Almatov Decision Hurts Berlin’s Reputation
April 6, 2006
If the prosecutor refuses to invoke Germany’s excellent law on international crimes in this case, it is hard to imagine when he would. Germany’s universal jurisdiction legislation seems to exist only on paper.
Holly Cartner Executive Director Europe and Central Asia division

The decision by Germany’s federal prosecutor not to open an investigation against former Uzbek Minister of Interior Zokirjon Almatov for crimes against humanity will be challenged by Human Rights Watch. The prosecutor’s decision is a blow for victims in Uzbekistan and damages Germany’s reputation as a principled leader on behalf of international justice, Human Rights Watch said today.

On December 12, 2005, eight Uzbek victims of abuses, accompanied by Human Rights Watch, submitted a complaint against Almatov to the German federal prosecutor. They asked the prosecutor to open a criminal investigation against Almatov and 11 other Uzbek government officials for crimes against humanity related to the massacre of hundreds of unarmed citizens on May 13, 2005 in the eastern city of Andijan, and for the widespread and systematic use of torture. Almatov commanded the troops that bore primary responsibility for the mass killings in Andijan and, as interior minister, also oversaw Uzbek prisons and pre-trial detention facilities, where torture is routine. Four of the plaintiffs are victims of the Andijan massacre and four are victims of torture.

“These victims have suffered horrific crimes and turned to Germany for the justice they could never find at home,” said Holly Cartner, Europe and Central Asia director of Human Rights Watch. “It took tremendous courage for the victims to bring this case, so it is particularly disappointing that Germany has let them down.”

On March 31, 2006, Federal Prosecutor Kay Nehm issued his decision not to go forward with an investigation against Almatov, arguing that the likelihood of a successful investigation and prosecution was “non-existent,” given that Uzbekistan was unlikely to cooperate and an investigation in Uzbekistan would be necessary. The prosecutor apparently gave little weight to the fact that hundreds of victims and potential witnesses now live outside Uzbekistan, including in Germany, Romania, Holland, and Sweden.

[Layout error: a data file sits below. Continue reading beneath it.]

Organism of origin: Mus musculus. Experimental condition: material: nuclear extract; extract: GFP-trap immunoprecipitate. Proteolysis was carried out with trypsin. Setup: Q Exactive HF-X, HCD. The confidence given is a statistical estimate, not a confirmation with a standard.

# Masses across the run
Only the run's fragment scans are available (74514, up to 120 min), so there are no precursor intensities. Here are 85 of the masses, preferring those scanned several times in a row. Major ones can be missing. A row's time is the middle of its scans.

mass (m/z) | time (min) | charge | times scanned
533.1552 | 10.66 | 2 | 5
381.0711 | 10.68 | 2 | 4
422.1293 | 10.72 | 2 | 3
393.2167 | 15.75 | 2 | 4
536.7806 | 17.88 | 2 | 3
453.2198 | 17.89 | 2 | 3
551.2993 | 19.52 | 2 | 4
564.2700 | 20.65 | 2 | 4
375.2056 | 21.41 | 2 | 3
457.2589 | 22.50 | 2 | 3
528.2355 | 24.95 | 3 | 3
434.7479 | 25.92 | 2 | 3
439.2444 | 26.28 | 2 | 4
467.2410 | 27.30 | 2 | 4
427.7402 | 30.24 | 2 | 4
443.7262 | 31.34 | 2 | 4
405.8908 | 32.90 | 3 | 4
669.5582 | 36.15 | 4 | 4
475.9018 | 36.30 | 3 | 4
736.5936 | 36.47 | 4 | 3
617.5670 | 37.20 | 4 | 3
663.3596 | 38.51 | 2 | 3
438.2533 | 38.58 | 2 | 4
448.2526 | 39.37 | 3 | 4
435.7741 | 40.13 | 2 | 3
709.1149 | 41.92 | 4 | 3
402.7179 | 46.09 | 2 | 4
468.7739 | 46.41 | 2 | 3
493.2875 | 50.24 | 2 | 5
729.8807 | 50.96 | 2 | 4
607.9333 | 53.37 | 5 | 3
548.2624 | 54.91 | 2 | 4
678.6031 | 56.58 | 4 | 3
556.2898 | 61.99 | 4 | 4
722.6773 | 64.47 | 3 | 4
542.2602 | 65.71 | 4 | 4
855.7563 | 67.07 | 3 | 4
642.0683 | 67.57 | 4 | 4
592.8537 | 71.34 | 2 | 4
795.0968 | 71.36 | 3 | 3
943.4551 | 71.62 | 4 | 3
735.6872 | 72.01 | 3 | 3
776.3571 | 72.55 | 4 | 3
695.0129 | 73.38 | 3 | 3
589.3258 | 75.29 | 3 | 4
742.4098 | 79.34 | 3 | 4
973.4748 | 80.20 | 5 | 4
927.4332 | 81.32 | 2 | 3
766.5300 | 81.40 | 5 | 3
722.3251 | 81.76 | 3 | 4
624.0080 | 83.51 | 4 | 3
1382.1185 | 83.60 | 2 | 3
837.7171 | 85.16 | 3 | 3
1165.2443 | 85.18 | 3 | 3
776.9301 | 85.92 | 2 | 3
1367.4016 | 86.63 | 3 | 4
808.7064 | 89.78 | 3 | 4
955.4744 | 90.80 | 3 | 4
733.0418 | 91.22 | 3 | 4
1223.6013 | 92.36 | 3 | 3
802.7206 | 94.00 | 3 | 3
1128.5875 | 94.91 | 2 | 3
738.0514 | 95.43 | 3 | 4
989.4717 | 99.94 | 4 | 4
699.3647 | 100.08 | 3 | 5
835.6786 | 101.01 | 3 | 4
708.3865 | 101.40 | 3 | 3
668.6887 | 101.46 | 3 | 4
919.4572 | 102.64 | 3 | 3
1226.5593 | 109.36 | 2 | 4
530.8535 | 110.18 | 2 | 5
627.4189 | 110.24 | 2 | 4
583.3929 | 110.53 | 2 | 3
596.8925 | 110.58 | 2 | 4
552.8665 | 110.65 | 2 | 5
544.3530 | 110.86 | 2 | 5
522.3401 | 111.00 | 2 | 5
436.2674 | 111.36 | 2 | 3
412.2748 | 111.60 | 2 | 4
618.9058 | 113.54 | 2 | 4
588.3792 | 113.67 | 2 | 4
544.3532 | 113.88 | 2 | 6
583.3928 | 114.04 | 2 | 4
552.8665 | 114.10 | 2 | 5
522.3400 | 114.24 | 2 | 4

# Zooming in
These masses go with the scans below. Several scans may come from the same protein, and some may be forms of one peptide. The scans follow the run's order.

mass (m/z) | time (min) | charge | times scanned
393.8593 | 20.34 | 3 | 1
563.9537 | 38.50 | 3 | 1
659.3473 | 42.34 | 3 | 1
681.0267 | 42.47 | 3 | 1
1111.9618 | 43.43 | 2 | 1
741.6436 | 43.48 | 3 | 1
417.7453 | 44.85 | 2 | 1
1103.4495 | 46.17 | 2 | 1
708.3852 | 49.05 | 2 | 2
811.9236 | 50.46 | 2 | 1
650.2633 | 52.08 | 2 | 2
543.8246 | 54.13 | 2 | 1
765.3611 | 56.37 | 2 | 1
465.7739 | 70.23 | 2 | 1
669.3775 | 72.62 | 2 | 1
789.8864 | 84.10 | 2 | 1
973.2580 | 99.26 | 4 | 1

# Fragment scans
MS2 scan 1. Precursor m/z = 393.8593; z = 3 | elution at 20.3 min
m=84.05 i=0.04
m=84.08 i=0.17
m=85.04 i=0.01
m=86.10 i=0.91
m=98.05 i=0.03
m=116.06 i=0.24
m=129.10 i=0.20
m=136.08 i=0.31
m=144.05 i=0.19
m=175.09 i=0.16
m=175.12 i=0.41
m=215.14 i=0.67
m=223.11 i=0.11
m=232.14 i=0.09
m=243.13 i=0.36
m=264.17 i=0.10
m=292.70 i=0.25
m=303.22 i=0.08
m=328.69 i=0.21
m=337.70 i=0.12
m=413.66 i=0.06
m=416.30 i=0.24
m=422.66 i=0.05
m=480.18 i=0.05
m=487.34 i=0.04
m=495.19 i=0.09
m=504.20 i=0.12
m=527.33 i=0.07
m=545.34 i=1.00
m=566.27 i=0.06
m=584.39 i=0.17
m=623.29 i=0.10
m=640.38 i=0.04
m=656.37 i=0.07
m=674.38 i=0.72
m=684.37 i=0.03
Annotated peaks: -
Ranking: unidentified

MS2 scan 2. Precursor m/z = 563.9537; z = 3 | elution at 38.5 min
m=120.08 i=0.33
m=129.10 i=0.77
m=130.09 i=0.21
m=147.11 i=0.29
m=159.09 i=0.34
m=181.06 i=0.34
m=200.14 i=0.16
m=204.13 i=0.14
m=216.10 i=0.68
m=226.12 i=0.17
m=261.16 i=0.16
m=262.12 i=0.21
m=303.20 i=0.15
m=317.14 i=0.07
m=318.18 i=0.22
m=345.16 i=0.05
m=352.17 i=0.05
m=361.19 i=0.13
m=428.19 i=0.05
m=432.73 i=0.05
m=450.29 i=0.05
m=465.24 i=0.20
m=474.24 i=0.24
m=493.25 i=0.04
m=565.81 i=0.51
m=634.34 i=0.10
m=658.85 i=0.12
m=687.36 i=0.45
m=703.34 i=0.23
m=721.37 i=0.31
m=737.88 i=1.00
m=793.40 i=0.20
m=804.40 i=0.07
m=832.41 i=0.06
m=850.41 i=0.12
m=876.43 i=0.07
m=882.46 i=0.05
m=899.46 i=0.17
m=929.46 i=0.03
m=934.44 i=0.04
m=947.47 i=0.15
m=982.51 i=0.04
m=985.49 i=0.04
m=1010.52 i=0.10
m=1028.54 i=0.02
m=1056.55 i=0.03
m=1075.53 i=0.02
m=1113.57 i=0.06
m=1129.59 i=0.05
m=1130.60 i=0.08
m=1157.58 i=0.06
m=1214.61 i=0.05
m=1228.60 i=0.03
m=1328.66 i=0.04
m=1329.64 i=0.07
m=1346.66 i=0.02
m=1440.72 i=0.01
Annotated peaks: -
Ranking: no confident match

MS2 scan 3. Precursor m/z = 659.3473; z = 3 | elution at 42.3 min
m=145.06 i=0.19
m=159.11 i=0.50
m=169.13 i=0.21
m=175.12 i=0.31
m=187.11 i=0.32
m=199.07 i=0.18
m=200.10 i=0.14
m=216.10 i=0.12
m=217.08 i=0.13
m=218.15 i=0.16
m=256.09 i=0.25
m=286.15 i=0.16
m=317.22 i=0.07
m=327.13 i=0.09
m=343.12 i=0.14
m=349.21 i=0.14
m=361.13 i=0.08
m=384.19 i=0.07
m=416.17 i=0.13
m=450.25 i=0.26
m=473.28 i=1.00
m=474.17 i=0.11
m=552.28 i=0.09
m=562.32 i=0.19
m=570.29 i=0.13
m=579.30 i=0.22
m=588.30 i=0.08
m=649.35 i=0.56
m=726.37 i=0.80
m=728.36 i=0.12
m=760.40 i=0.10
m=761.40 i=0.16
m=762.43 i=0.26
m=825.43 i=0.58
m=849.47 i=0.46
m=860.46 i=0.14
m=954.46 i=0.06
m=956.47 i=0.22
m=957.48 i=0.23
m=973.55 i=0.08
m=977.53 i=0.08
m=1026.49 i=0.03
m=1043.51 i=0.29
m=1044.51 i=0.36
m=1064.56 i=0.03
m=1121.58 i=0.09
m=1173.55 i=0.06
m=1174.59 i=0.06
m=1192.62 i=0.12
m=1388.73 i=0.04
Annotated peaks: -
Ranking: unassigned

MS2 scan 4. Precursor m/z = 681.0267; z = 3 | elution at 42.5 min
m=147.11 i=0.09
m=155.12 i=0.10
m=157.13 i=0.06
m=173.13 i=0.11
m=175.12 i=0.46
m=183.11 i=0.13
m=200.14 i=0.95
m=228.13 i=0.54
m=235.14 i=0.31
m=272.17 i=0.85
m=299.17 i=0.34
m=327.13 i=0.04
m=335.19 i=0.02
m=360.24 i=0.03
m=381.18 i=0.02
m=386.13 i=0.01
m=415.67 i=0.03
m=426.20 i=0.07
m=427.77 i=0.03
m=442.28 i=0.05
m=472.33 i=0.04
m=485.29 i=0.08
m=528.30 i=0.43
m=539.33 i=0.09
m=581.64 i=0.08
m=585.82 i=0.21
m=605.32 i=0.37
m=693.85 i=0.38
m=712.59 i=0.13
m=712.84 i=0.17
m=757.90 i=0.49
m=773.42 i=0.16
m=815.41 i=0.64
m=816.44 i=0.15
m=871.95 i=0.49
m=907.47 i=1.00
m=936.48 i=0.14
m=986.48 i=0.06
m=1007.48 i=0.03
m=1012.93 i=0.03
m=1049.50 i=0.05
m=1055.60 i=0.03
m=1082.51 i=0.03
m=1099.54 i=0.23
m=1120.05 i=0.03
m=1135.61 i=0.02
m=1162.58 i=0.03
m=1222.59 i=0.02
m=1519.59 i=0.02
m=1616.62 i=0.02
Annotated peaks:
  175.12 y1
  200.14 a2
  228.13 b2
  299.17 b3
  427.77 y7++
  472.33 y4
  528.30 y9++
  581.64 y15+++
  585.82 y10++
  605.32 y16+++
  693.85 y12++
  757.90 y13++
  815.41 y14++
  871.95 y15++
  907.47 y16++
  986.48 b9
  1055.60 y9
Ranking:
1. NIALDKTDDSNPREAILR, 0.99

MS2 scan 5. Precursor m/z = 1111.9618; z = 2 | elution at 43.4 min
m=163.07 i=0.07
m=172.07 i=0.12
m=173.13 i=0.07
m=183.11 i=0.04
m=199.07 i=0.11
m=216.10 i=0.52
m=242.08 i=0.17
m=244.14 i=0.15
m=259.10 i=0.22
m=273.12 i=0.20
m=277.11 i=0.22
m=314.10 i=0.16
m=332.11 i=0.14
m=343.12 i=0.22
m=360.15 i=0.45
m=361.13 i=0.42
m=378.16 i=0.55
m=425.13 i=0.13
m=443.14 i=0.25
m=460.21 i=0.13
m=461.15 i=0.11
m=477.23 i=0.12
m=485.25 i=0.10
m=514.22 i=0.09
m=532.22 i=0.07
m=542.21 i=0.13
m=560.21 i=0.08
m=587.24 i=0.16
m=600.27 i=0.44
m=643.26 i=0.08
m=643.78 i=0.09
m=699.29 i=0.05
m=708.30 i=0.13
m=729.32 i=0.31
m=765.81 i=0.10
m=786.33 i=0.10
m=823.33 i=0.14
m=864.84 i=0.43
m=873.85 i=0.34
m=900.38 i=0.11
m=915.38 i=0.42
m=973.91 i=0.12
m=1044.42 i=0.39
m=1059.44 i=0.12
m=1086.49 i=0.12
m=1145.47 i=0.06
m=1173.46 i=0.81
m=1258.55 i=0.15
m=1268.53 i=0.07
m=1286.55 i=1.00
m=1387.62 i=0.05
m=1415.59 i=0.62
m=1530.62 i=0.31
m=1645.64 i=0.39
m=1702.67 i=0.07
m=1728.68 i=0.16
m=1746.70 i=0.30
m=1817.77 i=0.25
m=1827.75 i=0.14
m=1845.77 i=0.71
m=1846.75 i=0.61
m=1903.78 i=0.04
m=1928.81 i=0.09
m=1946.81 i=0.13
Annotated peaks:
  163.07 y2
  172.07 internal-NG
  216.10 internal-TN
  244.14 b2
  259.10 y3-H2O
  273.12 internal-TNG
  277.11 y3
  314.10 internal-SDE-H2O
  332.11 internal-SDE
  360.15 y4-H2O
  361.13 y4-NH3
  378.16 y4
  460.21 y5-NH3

What is more, the prosecutor appears not to have considered that he could interview international witnesses such as the former U.K. ambassador to Uzbekistan, Craig Murray, or the former United Nations Special Rapporteur on Torture, Theo van Boven, who had declared their willingness to serve as witnesses in the case. As special rapporteur, van Boven issued a report in 2003 documenting the systematic nature of torture in Uzbekistan.

In his decision, the prosecutor relied on information submitted by the government of Uzbekistan claiming to be undertaking various initiatives to combat torture, but he failed to check any of these claims with the U.N. Special Rapporteur on Torture. He also appears to have ignored the fact that there is no independent access to detention and prison facilities in Uzbekistan and so no mechanism to verify the government’s claims.

The complaint against Almatov was based on German law, which recognizes universal jurisdiction for torture and crimes against humanity. This means that German courts can try and punish the perpetrators of such crimes, no matter where the crimes were committed, and regardless of the nationality of the perpetrators and victims. German law does not require that the accused or the victims be in Germany, although Almatov was seeking medical treatment in Germany when the complaint was filed.